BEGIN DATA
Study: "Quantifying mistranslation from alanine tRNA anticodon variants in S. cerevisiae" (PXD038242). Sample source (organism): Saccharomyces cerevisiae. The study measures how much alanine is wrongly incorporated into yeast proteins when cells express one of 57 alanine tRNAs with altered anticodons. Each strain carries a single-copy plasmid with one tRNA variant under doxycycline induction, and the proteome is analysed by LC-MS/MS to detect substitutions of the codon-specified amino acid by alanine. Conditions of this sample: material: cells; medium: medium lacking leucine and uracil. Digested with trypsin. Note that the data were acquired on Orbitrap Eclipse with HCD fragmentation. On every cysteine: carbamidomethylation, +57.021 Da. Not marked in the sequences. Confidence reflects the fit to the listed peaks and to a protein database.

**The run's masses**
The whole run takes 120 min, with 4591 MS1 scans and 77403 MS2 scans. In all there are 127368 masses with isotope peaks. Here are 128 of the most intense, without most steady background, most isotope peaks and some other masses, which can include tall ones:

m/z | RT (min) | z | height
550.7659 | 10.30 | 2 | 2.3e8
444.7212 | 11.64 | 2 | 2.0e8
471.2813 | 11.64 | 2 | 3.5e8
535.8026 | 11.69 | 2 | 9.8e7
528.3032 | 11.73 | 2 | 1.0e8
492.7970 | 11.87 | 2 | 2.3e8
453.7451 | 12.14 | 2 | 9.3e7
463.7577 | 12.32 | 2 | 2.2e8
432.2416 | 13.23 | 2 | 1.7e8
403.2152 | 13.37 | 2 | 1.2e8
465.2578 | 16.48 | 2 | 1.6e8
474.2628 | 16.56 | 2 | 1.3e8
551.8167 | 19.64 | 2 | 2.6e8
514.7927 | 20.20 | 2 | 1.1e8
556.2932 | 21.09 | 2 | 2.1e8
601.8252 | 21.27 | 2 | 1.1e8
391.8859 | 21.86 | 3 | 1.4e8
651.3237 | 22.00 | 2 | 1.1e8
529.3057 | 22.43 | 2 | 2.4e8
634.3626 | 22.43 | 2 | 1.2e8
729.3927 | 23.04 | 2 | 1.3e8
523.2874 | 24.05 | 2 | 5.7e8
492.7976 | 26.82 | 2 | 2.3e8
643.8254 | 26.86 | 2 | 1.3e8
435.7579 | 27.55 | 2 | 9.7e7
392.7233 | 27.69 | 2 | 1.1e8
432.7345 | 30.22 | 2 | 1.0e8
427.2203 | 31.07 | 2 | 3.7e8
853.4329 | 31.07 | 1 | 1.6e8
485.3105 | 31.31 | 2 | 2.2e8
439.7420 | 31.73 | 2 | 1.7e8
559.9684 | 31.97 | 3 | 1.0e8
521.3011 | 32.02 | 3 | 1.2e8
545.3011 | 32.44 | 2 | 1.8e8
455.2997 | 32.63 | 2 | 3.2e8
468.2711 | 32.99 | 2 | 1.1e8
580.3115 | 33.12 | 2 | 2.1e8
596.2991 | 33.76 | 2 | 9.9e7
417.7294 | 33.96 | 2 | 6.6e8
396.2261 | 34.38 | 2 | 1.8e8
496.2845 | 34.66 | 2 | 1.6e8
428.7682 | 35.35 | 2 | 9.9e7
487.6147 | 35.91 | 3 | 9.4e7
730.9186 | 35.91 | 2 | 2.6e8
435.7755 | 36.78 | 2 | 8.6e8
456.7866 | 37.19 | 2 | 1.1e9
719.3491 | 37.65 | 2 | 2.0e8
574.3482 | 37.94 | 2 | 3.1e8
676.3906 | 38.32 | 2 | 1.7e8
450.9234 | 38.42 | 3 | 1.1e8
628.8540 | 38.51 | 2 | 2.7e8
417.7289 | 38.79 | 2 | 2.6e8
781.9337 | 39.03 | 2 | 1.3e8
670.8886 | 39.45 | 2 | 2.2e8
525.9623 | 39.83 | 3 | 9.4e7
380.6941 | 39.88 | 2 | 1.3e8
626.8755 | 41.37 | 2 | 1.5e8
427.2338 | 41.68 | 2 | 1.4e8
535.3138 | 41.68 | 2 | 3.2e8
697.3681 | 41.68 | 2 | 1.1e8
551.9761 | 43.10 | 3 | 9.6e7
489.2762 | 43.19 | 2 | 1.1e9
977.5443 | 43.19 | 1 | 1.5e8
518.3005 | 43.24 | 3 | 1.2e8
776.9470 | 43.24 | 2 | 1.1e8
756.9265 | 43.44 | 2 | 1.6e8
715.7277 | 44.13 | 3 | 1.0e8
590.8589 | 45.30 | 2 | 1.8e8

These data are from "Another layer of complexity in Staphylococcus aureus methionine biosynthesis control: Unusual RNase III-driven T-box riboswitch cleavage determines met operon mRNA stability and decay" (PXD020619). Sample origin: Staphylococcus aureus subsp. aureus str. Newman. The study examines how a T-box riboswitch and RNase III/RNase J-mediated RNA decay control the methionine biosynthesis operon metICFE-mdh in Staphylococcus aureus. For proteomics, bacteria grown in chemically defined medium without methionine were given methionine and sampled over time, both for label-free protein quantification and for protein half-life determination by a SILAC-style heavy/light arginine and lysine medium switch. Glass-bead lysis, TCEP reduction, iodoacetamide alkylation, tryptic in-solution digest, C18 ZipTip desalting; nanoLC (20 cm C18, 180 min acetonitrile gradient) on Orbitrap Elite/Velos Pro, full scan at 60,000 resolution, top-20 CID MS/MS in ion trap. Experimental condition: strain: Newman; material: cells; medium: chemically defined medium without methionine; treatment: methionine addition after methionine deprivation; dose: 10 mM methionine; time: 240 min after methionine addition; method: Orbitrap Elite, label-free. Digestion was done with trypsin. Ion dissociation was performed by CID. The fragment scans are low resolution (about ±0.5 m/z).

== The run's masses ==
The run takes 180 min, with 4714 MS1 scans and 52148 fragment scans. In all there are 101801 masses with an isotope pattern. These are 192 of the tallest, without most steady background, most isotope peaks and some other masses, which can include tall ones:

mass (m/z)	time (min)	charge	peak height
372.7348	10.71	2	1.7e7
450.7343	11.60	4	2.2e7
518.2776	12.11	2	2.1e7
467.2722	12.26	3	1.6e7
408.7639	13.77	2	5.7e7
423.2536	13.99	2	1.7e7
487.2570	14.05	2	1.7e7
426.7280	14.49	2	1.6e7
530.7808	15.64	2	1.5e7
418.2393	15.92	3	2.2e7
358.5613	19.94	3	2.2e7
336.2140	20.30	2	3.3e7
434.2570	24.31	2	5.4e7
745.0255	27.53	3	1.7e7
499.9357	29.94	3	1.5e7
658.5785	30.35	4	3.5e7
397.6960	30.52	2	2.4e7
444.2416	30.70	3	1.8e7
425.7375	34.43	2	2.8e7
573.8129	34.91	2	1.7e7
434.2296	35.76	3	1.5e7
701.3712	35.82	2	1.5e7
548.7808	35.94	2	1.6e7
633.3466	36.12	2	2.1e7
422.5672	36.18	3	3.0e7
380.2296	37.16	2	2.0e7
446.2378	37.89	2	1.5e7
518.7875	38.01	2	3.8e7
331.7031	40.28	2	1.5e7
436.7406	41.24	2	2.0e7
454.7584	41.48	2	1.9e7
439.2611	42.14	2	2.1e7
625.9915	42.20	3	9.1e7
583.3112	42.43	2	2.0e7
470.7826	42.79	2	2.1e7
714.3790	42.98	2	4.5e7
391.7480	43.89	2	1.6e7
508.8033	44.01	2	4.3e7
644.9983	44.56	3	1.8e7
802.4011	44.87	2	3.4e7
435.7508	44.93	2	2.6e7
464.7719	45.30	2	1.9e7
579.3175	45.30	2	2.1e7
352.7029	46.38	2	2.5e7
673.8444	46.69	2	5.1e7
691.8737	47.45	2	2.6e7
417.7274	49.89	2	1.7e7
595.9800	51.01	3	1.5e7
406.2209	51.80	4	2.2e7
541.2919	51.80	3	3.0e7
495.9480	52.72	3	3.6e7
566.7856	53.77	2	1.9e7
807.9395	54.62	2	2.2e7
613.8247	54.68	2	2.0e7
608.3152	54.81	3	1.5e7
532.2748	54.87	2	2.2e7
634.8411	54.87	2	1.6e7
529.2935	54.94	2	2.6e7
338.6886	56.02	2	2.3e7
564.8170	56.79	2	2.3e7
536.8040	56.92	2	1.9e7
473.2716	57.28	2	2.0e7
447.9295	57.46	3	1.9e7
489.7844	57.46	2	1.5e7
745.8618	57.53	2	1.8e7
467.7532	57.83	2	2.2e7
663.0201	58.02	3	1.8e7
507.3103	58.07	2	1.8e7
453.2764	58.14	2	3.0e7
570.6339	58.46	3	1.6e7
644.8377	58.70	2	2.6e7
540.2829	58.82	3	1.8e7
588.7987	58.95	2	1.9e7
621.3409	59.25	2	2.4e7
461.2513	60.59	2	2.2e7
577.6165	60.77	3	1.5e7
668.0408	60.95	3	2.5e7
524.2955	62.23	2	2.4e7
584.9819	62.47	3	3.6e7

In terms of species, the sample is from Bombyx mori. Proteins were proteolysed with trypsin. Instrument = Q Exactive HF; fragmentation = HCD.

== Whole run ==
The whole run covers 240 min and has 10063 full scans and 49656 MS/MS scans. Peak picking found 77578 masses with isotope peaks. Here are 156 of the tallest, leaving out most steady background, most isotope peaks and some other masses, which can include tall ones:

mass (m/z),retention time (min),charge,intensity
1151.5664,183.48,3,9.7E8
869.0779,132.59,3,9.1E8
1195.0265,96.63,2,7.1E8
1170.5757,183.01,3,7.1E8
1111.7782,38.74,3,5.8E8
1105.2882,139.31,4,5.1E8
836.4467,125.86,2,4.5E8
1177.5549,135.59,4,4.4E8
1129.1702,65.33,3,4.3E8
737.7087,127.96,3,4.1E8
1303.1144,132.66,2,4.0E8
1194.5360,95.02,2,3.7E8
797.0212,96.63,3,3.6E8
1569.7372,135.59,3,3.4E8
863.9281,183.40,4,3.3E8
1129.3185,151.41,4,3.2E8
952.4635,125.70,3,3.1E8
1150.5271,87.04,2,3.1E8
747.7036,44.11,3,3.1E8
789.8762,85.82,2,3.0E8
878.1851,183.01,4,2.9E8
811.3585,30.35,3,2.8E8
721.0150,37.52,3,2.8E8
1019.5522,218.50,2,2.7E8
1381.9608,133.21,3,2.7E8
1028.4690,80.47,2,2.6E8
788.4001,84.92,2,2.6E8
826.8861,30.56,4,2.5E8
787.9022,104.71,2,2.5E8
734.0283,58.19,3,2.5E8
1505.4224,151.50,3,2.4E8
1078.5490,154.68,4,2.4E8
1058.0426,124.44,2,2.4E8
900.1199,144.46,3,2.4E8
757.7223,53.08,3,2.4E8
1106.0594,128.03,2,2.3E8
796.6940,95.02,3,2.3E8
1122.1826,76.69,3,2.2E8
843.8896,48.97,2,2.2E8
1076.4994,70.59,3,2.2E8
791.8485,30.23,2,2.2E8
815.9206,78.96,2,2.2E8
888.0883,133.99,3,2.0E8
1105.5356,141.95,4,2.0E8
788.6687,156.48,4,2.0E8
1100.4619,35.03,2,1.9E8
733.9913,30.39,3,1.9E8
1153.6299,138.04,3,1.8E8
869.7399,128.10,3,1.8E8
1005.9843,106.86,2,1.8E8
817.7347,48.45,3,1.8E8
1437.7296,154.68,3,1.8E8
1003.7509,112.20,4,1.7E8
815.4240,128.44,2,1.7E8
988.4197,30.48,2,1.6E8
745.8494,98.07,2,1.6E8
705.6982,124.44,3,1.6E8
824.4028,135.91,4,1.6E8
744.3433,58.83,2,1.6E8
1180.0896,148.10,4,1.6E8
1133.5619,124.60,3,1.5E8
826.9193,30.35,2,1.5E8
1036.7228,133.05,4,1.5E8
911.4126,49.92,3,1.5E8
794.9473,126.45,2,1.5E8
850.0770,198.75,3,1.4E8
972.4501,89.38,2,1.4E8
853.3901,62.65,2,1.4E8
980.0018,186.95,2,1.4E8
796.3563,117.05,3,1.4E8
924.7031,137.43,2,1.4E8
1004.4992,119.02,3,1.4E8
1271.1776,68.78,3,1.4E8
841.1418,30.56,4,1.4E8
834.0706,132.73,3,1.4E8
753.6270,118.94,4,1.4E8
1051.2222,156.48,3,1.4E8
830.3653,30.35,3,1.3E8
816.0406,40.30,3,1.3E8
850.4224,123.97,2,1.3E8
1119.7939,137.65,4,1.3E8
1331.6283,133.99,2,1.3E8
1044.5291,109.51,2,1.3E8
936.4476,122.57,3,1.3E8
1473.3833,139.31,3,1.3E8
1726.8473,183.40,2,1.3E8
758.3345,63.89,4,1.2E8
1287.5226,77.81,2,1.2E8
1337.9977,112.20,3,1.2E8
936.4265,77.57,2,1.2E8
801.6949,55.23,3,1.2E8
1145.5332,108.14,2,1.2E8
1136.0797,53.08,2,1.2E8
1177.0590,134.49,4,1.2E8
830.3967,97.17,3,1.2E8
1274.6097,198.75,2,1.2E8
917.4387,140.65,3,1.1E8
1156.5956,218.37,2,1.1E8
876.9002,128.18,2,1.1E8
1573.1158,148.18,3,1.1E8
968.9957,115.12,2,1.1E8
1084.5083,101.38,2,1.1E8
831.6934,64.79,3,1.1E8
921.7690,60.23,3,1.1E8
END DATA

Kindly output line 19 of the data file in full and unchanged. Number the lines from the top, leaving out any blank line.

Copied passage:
556.2932 | 21.09 | 2 | 2.1e8